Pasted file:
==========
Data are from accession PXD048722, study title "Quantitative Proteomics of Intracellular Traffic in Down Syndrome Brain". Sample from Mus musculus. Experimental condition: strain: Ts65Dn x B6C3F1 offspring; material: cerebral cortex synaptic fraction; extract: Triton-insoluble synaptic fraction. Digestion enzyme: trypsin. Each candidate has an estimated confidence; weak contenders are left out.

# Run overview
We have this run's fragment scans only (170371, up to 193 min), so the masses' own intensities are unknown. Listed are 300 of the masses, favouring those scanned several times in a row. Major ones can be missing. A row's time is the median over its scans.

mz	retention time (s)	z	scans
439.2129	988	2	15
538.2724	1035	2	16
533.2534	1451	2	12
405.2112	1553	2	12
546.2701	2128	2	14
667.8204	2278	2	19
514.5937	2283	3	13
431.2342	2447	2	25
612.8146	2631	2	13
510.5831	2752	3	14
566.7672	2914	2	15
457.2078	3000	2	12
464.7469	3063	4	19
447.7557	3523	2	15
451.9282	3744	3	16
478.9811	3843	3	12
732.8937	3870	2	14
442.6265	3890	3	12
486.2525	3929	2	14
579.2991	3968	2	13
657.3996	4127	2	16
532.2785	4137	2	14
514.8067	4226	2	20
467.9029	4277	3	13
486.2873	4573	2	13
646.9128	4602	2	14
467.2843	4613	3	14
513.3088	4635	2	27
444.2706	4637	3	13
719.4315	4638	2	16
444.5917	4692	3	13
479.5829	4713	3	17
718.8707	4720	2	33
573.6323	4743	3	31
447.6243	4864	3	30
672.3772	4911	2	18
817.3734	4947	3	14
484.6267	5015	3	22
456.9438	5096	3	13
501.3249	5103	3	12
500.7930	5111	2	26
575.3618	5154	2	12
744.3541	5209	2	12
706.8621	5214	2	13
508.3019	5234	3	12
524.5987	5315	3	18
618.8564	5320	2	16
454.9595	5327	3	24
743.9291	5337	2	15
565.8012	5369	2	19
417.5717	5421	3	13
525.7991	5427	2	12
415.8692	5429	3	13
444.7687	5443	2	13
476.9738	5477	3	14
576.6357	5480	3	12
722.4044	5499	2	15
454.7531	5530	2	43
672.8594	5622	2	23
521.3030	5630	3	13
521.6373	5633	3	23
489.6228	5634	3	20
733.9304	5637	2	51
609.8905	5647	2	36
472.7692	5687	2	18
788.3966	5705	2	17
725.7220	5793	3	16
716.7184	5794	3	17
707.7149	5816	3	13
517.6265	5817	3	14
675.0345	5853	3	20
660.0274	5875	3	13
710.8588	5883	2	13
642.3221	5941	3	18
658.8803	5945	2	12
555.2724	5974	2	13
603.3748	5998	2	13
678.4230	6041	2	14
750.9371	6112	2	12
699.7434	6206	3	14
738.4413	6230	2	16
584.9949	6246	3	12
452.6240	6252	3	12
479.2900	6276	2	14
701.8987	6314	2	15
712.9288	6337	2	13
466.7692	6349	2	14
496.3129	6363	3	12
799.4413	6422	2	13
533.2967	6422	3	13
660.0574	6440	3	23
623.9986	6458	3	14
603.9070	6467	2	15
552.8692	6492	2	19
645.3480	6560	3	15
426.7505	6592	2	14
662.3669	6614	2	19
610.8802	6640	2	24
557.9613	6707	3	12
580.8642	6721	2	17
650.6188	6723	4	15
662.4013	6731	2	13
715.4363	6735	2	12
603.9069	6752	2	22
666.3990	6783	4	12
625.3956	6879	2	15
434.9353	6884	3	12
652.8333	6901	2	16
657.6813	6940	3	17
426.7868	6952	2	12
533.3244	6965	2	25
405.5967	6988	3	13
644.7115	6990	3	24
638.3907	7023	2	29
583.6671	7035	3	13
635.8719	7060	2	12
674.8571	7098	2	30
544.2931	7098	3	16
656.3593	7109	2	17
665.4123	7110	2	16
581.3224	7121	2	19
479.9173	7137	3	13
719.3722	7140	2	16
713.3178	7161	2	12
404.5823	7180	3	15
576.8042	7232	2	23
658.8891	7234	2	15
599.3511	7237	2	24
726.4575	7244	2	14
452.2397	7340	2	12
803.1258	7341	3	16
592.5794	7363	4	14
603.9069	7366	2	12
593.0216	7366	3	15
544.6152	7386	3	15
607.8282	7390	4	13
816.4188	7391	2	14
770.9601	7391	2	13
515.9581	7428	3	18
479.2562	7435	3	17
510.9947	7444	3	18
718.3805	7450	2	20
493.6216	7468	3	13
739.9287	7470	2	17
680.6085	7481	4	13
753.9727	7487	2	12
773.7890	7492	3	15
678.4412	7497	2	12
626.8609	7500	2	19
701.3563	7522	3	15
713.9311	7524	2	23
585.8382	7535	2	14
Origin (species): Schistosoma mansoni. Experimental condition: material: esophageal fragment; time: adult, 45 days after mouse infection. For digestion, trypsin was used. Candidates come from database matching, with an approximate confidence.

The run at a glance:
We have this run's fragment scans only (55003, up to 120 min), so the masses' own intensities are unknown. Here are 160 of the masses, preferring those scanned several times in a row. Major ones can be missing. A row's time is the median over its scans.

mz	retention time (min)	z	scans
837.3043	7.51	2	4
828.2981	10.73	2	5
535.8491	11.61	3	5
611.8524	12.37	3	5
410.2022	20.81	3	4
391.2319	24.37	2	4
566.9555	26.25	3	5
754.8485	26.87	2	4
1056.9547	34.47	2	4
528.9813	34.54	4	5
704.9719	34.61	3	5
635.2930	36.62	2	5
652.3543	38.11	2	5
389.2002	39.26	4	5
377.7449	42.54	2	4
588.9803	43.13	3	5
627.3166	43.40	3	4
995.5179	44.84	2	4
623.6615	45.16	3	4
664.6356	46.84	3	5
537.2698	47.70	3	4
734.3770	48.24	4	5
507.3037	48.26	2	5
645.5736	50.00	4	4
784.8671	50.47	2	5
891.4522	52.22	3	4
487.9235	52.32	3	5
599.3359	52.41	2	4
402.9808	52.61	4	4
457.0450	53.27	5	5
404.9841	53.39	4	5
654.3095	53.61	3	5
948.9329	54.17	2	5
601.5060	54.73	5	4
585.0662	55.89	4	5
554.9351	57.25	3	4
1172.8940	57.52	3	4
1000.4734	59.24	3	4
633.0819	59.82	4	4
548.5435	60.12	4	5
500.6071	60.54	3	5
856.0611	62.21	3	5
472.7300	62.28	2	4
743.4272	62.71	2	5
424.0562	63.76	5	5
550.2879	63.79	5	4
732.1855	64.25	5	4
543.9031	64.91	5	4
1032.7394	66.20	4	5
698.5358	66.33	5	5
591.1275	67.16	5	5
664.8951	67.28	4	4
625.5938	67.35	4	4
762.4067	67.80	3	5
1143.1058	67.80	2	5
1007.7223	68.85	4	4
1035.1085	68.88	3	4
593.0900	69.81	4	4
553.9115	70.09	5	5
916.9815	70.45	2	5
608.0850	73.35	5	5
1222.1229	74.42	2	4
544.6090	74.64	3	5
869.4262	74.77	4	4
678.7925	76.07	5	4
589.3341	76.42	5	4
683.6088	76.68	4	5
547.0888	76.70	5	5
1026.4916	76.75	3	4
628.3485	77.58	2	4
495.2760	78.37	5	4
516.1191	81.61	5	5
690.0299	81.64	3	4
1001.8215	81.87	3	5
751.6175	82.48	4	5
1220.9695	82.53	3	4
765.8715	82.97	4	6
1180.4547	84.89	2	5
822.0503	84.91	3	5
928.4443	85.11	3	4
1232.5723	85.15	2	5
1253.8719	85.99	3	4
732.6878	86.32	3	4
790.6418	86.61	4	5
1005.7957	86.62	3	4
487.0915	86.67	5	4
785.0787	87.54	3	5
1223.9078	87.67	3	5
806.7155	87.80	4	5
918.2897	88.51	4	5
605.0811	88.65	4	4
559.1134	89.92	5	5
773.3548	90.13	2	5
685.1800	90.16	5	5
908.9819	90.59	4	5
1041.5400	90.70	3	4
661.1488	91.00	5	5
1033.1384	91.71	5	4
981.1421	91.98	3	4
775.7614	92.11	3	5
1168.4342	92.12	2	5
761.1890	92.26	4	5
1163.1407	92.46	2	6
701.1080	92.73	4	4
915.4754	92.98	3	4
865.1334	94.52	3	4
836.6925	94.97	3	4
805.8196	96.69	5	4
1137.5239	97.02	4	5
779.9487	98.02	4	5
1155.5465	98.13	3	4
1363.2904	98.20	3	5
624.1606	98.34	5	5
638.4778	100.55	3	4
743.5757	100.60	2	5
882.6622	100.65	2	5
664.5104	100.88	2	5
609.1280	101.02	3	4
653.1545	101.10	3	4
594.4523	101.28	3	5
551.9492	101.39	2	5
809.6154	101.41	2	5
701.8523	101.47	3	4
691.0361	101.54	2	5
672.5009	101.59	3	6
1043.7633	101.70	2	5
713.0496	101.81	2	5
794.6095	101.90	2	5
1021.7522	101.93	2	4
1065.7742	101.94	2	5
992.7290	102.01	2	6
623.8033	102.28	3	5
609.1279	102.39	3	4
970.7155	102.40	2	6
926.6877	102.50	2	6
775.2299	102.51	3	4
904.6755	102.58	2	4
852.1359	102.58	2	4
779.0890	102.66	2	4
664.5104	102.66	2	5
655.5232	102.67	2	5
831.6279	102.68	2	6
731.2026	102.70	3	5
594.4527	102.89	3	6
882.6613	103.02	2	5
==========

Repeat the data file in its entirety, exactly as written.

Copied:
Data are from accession PXD048722, study title "Quantitative Proteomics of Intracellular Traffic in Down Syndrome Brain". Sample from Mus musculus. Experimental condition: strain: Ts65Dn x B6C3F1 offspring; material: cerebral cortex synaptic fraction; extract: Triton-insoluble synaptic fraction. Digestion enzyme: trypsin. Each candidate has an estimated confidence; weak contenders are left out.

# Run overview
We have this run's fragment scans only (170371, up to 193 min), so the masses' own intensities are unknown. Listed are 300 of the masses, favouring those scanned several times in a row. Major ones can be missing. A row's time is the median over its scans.

mz	retention time (s)	z	scans
439.2129	988	2	15
538.2724	1035	2	16
533.2534	1451	2	12
405.2112	1553	2	12
546.2701	2128	2	14
667.8204	2278	2	19
514.5937	2283	3	13
431.2342	2447	2	25
612.8146	2631	2	13
510.5831	2752	3	14
566.7672	2914	2	15
457.2078	3000	2	12
464.7469	3063	4	19
447.7557	3523	2	15
451.9282	3744	3	16
478.9811	3843	3	12
732.8937	3870	2	14
442.6265	3890	3	12
486.2525	3929	2	14
579.2991	3968	2	13
657.3996	4127	2	16
532.2785	4137	2	14
514.8067	4226	2	20
467.9029	4277	3	13
486.2873	4573	2	13
646.9128	4602	2	14
467.2843	4613	3	14
513.3088	4635	2	27
444.2706	4637	3	13
719.4315	4638	2	16
444.5917	4692	3	13
479.5829	4713	3	17
718.8707	4720	2	33
573.6323	4743	3	31
447.6243	4864	3	30
672.3772	4911	2	18
817.3734	4947	3	14
484.6267	5015	3	22
456.9438	5096	3	13
501.3249	5103	3	12
500.7930	5111	2	26
575.3618	5154	2	12
744.3541	5209	2	12
706.8621	5214	2	13
508.3019	5234	3	12
524.5987	5315	3	18
618.8564	5320	2	16
454.9595	5327	3	24
743.9291	5337	2	15
565.8012	5369	2	19
417.5717	5421	3	13
525.7991	5427	2	12
415.8692	5429	3	13
444.7687	5443	2	13
476.9738	5477	3	14
576.6357	5480	3	12
722.4044	5499	2	15
454.7531	5530	2	43
672.8594	5622	2	23
521.3030	5630	3	13
521.6373	5633	3	23
489.6228	5634	3	20
733.9304	5637	2	51
609.8905	5647	2	36
472.7692	5687	2	18
788.3966	5705	2	17
725.7220	5793	3	16
716.7184	5794	3	17
707.7149	5816	3	13
517.6265	5817	3	14
675.0345	5853	3	20
660.0274	5875	3	13
710.8588	5883	2	13
642.3221	5941	3	18
658.8803	5945	2	12
555.2724	5974	2	13
603.3748	5998	2	13
678.4230	6041	2	14
750.9371	6112	2	12
699.7434	6206	3	14
738.4413	6230	2	16
584.9949	6246	3	12
452.6240	6252	3	12
479.2900	6276	2	14
701.8987	6314	2	15
712.9288	6337	2	13
466.7692	6349	2	14
496.3129	6363	3	12
799.4413	6422	2	13
533.2967	6422	3	13
660.0574	6440	3	23
623.9986	6458	3	14
603.9070	6467	2	15
552.8692	6492	2	19
645.3480	6560	3	15
426.7505	6592	2	14
662.3669	6614	2	19
610.8802	6640	2	24
557.9613	6707	3	12
580.8642	6721	2	17
650.6188	6723	4	15
662.4013	6731	2	13
715.4363	6735	2	12
603.9069	6752	2	22
666.3990	6783	4	12
625.3956	6879	2	15
434.9353	6884	3	12
652.8333	6901	2	16
657.6813	6940	3	17
426.7868	6952	2	12
533.3244	6965	2	25
405.5967	6988	3	13
644.7115	6990	3	24
638.3907	7023	2	29
583.6671	7035	3	13
635.8719	7060	2	12
674.8571	7098	2	30
544.2931	7098	3	16
656.3593	7109	2	17
665.4123	7110	2	16
581.3224	7121	2	19
479.9173	7137	3	13
719.3722	7140	2	16
713.3178	7161	2	12
404.5823	7180	3	15
576.8042	7232	2	23
658.8891	7234	2	15
599.3511	7237	2	24
726.4575	7244	2	14
452.2397	7340	2	12
803.1258	7341	3	16
592.5794	7363	4	14
603.9069	7366	2	12
593.0216	7366	3	15
544.6152	7386	3	15
607.8282	7390	4	13
816.4188	7391	2	14
770.9601	7391	2	13
515.9581	7428	3	18
479.2562	7435	3	17
510.9947	7444	3	18
718.3805	7450	2	20
493.6216	7468	3	13
739.9287	7470	2	17
680.6085	7481	4	13
753.9727	7487	2	12
773.7890	7492	3	15
678.4412	7497	2	12
626.8609	7500	2	19
701.3563	7522	3	15
713.9311	7524	2	23
585.8382	7535	2	14
Origin (species): Schistosoma mansoni. Experimental condition: material: esophageal fragment; time: adult, 45 days after mouse infection. For digestion, trypsin was used. Candidates come from database matching, with an approximate confidence.

The run at a glance:
We have this run's fragment scans only (55003, up to 120 min), so the masses' own intensities are unknown. Here are 160 of the masses, preferring those scanned several times in a row. Major ones can be missing. A row's time is the median over its scans.

mz	retention time (min)	z	scans
837.3043	7.51	2	4
828.2981	10.73	2	5
535.8491	11.61	3	5
611.8524	12.37	3	5
410.2022	20.81	3	4
391.2319	24.37	2	4
566.9555	26.25	3	5
754.8485	26.87	2	4
1056.9547	34.47	2	4
528.9813	34.54	4	5
704.9719	34.61	3	5
635.2930	36.62	2	5
652.3543	38.11	2	5
389.2002	39.26	4	5
377.7449	42.54	2	4
588.9803	43.13	3	5
627.3166	43.40	3	4
995.5179	44.84	2	4
623.6615	45.16	3	4
664.6356	46.84	3	5
537.2698	47.70	3	4
734.3770	48.24	4	5
507.3037	48.26	2	5
645.5736	50.00	4	4
784.8671	50.47	2	5
891.4522	52.22	3	4
487.9235	52.32	3	5
599.3359	52.41	2	4
402.9808	52.61	4	4
457.0450	53.27	5	5
404.9841	53.39	4	5
654.3095	53.61	3	5
948.9329	54.17	2	5
601.5060	54.73	5	4
585.0662	55.89	4	5
554.9351	57.25	3	4
1172.8940	57.52	3	4
1000.4734	59.24	3	4
633.0819	59.82	4	4
548.5435	60.12	4	5
500.6071	60.54	3	5
856.0611	62.21	3	5
472.7300	62.28	2	4
743.4272	62.71	2	5
424.0562	63.76	5	5
550.2879	63.79	5	4
732.1855	64.25	5	4
543.9031	64.91	5	4
1032.7394	66.20	4	5
698.5358	66.33	5	5
591.1275	67.16	5	5
664.8951	67.28	4	4
625.5938	67.35	4	4
762.4067	67.80	3	5
1143.1058	67.80	2	5
1007.7223	68.85	4	4
1035.1085	68.88	3	4
593.0900	69.81	4	4
553.9115	70.09	5	5
916.9815	70.45	2	5
608.0850	73.35	5	5
1222.1229	74.42	2	4
544.6090	74.64	3	5
869.4262	74.77	4	4
678.7925	76.07	5	4
589.3341	76.42	5	4
683.6088	76.68	4	5
547.0888	76.70	5	5
1026.4916	76.75	3	4
628.3485	77.58	2	4
495.2760	78.37	5	4
516.1191	81.61	5	5
690.0299	81.64	3	4
1001.8215	81.87	3	5
751.6175	82.48	4	5
1220.9695	82.53	3	4
765.8715	82.97	4	6
1180.4547	84.89	2	5
822.0503	84.91	3	5
928.4443	85.11	3	4
1232.5723	85.15	2	5
1253.8719	85.99	3	4
732.6878	86.32	3	4
790.6418	86.61	4	5
1005.7957	86.62	3	4
487.0915	86.67	5	4
785.0787	87.54	3	5
1223.9078	87.67	3	5
806.7155	87.80	4	5
918.2897	88.51	4	5
605.0811	88.65	4	4
559.1134	89.92	5	5
773.3548	90.13	2	5
685.1800	90.16	5	5
908.9819	90.59	4	5
1041.5400	90.70	3	4
661.1488	91.00	5	5
1033.1384	91.71	5	4
981.1421	91.98	3	4
775.7614	92.11	3	5
1168.4342	92.12	2	5
761.1890	92.26	4	5
1163.1407	92.46	2	6
701.1080	92.73	4	4
915.4754	92.98	3	4
865.1334	94.52	3	4
836.6925	94.97	3	4
805.8196	96.69	5	4
1137.5239	97.02	4	5
779.9487	98.02	4	5
1155.5465	98.13	3	4
1363.2904	98.20	3	5
624.1606	98.34	5	5
638.4778	100.55	3	4
743.5757	100.60	2	5
882.6622	100.65	2	5
664.5104	100.88	2	5
609.1280	101.02	3	4
653.1545	101.10	3	4
594.4523	101.28	3	5
551.9492	101.39	2	5
809.6154	101.41	2	5
701.8523	101.47	3	4
691.0361	101.54	2	5
672.5009	101.59	3	6
1043.7633	101.70	2	5
713.0496	101.81	2	5
794.6095	101.90	2	5
1021.7522	101.93	2	4
1065.7742	101.94	2	5
992.7290	102.01	2	6
623.8033	102.28	3	5
609.1279	102.39	3	4
970.7155	102.40	2	6
926.6877	102.50	2	6
775.2299	102.51	3	4
904.6755	102.58	2	4
852.1359	102.58	2	4
779.0890	102.66	2	4
664.5104	102.66	2	5
655.5232	102.67	2	5
831.6279	102.68	2	6
731.2026	102.70	3	5
594.4527	102.89	3	6
882.6613	103.02	2	5